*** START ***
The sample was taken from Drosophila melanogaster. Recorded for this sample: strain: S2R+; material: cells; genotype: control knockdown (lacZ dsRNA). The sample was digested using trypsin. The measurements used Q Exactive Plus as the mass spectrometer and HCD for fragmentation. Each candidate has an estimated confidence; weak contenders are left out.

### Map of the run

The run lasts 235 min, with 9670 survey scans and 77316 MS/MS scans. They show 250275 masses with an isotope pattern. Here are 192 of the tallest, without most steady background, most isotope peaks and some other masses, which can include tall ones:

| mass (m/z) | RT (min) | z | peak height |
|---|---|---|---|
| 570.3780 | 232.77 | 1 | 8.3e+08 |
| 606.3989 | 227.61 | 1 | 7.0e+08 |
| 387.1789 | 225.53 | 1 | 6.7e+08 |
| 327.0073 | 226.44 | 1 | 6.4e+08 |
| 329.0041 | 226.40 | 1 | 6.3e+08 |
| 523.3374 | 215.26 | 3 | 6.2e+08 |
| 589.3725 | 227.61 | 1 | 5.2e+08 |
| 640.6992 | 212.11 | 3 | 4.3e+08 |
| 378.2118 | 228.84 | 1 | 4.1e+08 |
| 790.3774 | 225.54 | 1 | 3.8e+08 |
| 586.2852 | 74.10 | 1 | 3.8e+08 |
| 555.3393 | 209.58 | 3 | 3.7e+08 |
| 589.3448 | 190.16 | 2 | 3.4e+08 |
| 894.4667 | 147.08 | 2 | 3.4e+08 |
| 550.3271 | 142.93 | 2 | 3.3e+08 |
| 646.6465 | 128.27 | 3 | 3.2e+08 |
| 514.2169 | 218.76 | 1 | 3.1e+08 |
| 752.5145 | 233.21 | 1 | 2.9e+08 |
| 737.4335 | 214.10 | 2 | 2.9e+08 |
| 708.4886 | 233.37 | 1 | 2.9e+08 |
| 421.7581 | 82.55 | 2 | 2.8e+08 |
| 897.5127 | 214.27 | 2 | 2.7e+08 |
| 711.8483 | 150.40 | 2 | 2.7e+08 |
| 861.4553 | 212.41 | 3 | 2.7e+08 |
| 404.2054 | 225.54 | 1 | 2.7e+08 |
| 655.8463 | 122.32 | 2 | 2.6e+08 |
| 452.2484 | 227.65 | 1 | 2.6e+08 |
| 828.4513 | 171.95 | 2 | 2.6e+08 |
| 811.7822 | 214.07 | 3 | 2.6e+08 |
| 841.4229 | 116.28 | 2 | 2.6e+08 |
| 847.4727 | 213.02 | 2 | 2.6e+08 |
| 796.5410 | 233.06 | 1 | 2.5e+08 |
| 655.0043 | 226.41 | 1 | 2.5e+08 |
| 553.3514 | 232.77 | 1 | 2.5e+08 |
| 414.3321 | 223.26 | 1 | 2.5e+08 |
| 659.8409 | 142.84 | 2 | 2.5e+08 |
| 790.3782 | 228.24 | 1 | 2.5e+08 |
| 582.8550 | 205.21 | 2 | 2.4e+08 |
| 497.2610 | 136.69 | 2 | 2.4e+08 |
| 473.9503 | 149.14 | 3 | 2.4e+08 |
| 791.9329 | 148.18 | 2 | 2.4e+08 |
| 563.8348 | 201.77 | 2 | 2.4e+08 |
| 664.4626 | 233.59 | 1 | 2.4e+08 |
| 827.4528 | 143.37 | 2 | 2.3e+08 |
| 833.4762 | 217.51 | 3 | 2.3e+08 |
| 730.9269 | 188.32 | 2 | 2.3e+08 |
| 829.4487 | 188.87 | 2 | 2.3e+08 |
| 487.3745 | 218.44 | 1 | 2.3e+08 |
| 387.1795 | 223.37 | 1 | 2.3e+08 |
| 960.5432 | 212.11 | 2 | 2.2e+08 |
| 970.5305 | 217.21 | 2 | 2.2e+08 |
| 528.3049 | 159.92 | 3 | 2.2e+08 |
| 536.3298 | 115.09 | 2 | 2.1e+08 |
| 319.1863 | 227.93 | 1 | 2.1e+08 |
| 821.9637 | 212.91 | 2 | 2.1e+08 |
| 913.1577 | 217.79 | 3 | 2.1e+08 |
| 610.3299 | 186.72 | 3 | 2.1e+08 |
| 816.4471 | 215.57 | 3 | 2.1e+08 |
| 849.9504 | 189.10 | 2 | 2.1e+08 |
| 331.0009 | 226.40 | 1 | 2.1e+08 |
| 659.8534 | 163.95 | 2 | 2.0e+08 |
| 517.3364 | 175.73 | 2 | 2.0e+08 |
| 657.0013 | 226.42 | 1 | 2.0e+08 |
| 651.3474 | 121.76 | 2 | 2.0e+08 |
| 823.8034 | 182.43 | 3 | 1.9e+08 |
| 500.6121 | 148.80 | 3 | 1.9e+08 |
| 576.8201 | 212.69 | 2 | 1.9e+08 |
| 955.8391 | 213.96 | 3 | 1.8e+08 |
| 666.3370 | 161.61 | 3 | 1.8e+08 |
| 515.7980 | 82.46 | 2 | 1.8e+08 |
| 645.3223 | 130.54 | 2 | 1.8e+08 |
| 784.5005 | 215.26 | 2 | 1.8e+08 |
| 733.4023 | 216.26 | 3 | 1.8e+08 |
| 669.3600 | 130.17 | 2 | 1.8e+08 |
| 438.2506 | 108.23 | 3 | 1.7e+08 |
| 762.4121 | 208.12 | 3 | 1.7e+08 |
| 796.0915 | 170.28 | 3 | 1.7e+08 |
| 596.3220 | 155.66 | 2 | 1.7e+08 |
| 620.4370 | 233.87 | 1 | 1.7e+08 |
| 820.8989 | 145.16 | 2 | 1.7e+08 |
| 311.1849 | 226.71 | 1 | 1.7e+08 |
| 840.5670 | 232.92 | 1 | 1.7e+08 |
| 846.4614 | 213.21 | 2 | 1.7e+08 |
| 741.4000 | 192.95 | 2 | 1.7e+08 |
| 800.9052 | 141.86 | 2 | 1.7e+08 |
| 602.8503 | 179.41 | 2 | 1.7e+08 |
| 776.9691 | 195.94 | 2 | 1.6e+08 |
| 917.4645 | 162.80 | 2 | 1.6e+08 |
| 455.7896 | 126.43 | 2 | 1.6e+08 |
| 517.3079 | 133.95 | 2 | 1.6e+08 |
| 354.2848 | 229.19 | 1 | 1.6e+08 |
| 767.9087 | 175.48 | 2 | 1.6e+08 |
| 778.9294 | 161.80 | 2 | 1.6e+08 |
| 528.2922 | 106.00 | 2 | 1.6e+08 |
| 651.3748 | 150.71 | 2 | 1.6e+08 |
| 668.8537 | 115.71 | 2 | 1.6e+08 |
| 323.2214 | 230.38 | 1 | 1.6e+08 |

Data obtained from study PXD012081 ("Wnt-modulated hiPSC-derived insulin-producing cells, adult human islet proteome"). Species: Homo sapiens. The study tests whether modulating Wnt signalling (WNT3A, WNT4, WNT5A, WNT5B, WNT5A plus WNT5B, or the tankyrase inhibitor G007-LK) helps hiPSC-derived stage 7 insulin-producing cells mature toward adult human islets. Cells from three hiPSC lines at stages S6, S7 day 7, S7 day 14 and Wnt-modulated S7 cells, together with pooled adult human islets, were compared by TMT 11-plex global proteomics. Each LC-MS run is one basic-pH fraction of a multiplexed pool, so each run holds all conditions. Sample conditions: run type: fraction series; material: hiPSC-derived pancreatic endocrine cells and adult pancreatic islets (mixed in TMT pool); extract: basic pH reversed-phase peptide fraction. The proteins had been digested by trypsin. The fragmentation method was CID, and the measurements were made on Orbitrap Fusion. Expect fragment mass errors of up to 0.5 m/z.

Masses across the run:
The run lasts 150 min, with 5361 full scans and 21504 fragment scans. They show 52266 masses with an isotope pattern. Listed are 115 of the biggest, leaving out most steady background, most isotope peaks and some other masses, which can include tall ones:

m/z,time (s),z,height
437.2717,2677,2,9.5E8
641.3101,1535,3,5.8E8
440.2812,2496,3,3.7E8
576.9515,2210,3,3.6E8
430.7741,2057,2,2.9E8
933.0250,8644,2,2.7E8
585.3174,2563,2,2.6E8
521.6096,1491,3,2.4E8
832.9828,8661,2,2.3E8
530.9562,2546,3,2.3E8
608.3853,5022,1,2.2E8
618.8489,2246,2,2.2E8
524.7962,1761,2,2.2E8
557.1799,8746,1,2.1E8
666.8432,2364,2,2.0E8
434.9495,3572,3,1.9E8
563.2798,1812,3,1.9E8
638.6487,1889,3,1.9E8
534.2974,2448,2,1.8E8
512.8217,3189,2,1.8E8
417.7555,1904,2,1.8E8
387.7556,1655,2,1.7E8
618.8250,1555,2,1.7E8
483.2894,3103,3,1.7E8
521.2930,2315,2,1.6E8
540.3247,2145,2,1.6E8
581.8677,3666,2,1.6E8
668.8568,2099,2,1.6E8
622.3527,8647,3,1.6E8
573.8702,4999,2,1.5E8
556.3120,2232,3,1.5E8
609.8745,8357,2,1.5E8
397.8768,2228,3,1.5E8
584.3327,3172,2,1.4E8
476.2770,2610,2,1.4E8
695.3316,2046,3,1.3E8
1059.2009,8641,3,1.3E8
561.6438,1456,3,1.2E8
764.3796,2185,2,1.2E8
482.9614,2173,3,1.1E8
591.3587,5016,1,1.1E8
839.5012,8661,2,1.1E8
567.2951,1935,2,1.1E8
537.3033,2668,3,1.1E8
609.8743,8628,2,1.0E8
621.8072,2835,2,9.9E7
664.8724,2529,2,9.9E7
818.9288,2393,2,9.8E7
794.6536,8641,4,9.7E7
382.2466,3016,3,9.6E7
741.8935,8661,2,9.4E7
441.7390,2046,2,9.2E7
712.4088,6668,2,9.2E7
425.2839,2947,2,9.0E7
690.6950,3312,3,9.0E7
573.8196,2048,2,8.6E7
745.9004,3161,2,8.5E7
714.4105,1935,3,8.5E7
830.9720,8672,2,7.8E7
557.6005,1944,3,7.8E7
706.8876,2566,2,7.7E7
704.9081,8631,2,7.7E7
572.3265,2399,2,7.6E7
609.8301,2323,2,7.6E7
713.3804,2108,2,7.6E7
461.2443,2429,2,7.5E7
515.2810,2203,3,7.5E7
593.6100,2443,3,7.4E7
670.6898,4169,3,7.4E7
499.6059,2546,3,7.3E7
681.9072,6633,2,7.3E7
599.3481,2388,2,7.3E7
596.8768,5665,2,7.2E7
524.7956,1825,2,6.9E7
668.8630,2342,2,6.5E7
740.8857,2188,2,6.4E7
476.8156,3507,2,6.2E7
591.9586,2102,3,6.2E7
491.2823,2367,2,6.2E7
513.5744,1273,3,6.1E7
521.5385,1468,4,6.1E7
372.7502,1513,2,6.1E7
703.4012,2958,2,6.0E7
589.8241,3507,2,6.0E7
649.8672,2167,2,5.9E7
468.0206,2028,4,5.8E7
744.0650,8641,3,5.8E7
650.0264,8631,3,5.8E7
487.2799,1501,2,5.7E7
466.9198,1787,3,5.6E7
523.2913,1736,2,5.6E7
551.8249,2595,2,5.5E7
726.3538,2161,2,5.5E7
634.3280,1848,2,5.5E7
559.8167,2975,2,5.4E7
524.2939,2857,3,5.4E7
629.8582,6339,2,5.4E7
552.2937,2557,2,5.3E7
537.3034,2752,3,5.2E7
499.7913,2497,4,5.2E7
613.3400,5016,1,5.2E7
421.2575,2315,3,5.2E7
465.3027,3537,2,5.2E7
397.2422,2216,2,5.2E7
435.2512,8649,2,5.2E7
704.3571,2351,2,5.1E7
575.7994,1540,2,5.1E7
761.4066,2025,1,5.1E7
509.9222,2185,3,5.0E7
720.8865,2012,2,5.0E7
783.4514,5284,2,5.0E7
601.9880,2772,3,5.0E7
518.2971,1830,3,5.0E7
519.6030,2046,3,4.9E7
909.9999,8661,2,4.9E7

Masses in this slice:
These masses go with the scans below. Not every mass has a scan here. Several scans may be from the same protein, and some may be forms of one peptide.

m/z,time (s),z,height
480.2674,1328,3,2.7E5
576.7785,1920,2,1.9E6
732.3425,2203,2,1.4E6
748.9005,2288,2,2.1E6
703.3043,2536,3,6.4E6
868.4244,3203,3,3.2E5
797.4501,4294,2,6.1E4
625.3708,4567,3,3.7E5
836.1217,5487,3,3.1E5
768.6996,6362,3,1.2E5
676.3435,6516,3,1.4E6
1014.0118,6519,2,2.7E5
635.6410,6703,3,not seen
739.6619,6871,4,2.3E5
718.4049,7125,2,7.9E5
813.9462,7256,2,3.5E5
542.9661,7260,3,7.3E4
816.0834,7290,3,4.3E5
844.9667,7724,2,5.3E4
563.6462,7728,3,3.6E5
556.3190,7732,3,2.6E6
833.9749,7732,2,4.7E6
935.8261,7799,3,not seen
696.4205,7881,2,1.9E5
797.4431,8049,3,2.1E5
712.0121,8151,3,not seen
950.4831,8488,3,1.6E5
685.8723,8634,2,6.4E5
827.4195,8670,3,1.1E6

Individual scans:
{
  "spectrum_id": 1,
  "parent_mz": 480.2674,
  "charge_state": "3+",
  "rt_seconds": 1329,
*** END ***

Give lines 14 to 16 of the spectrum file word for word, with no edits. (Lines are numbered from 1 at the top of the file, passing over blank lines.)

| 378.2118 | 228.84 | 1 | 4.1e+08 |
| 790.3774 | 225.54 | 1 | 3.8e+08 |
| 586.2852 | 74.10 | 1 | 3.8e+08 |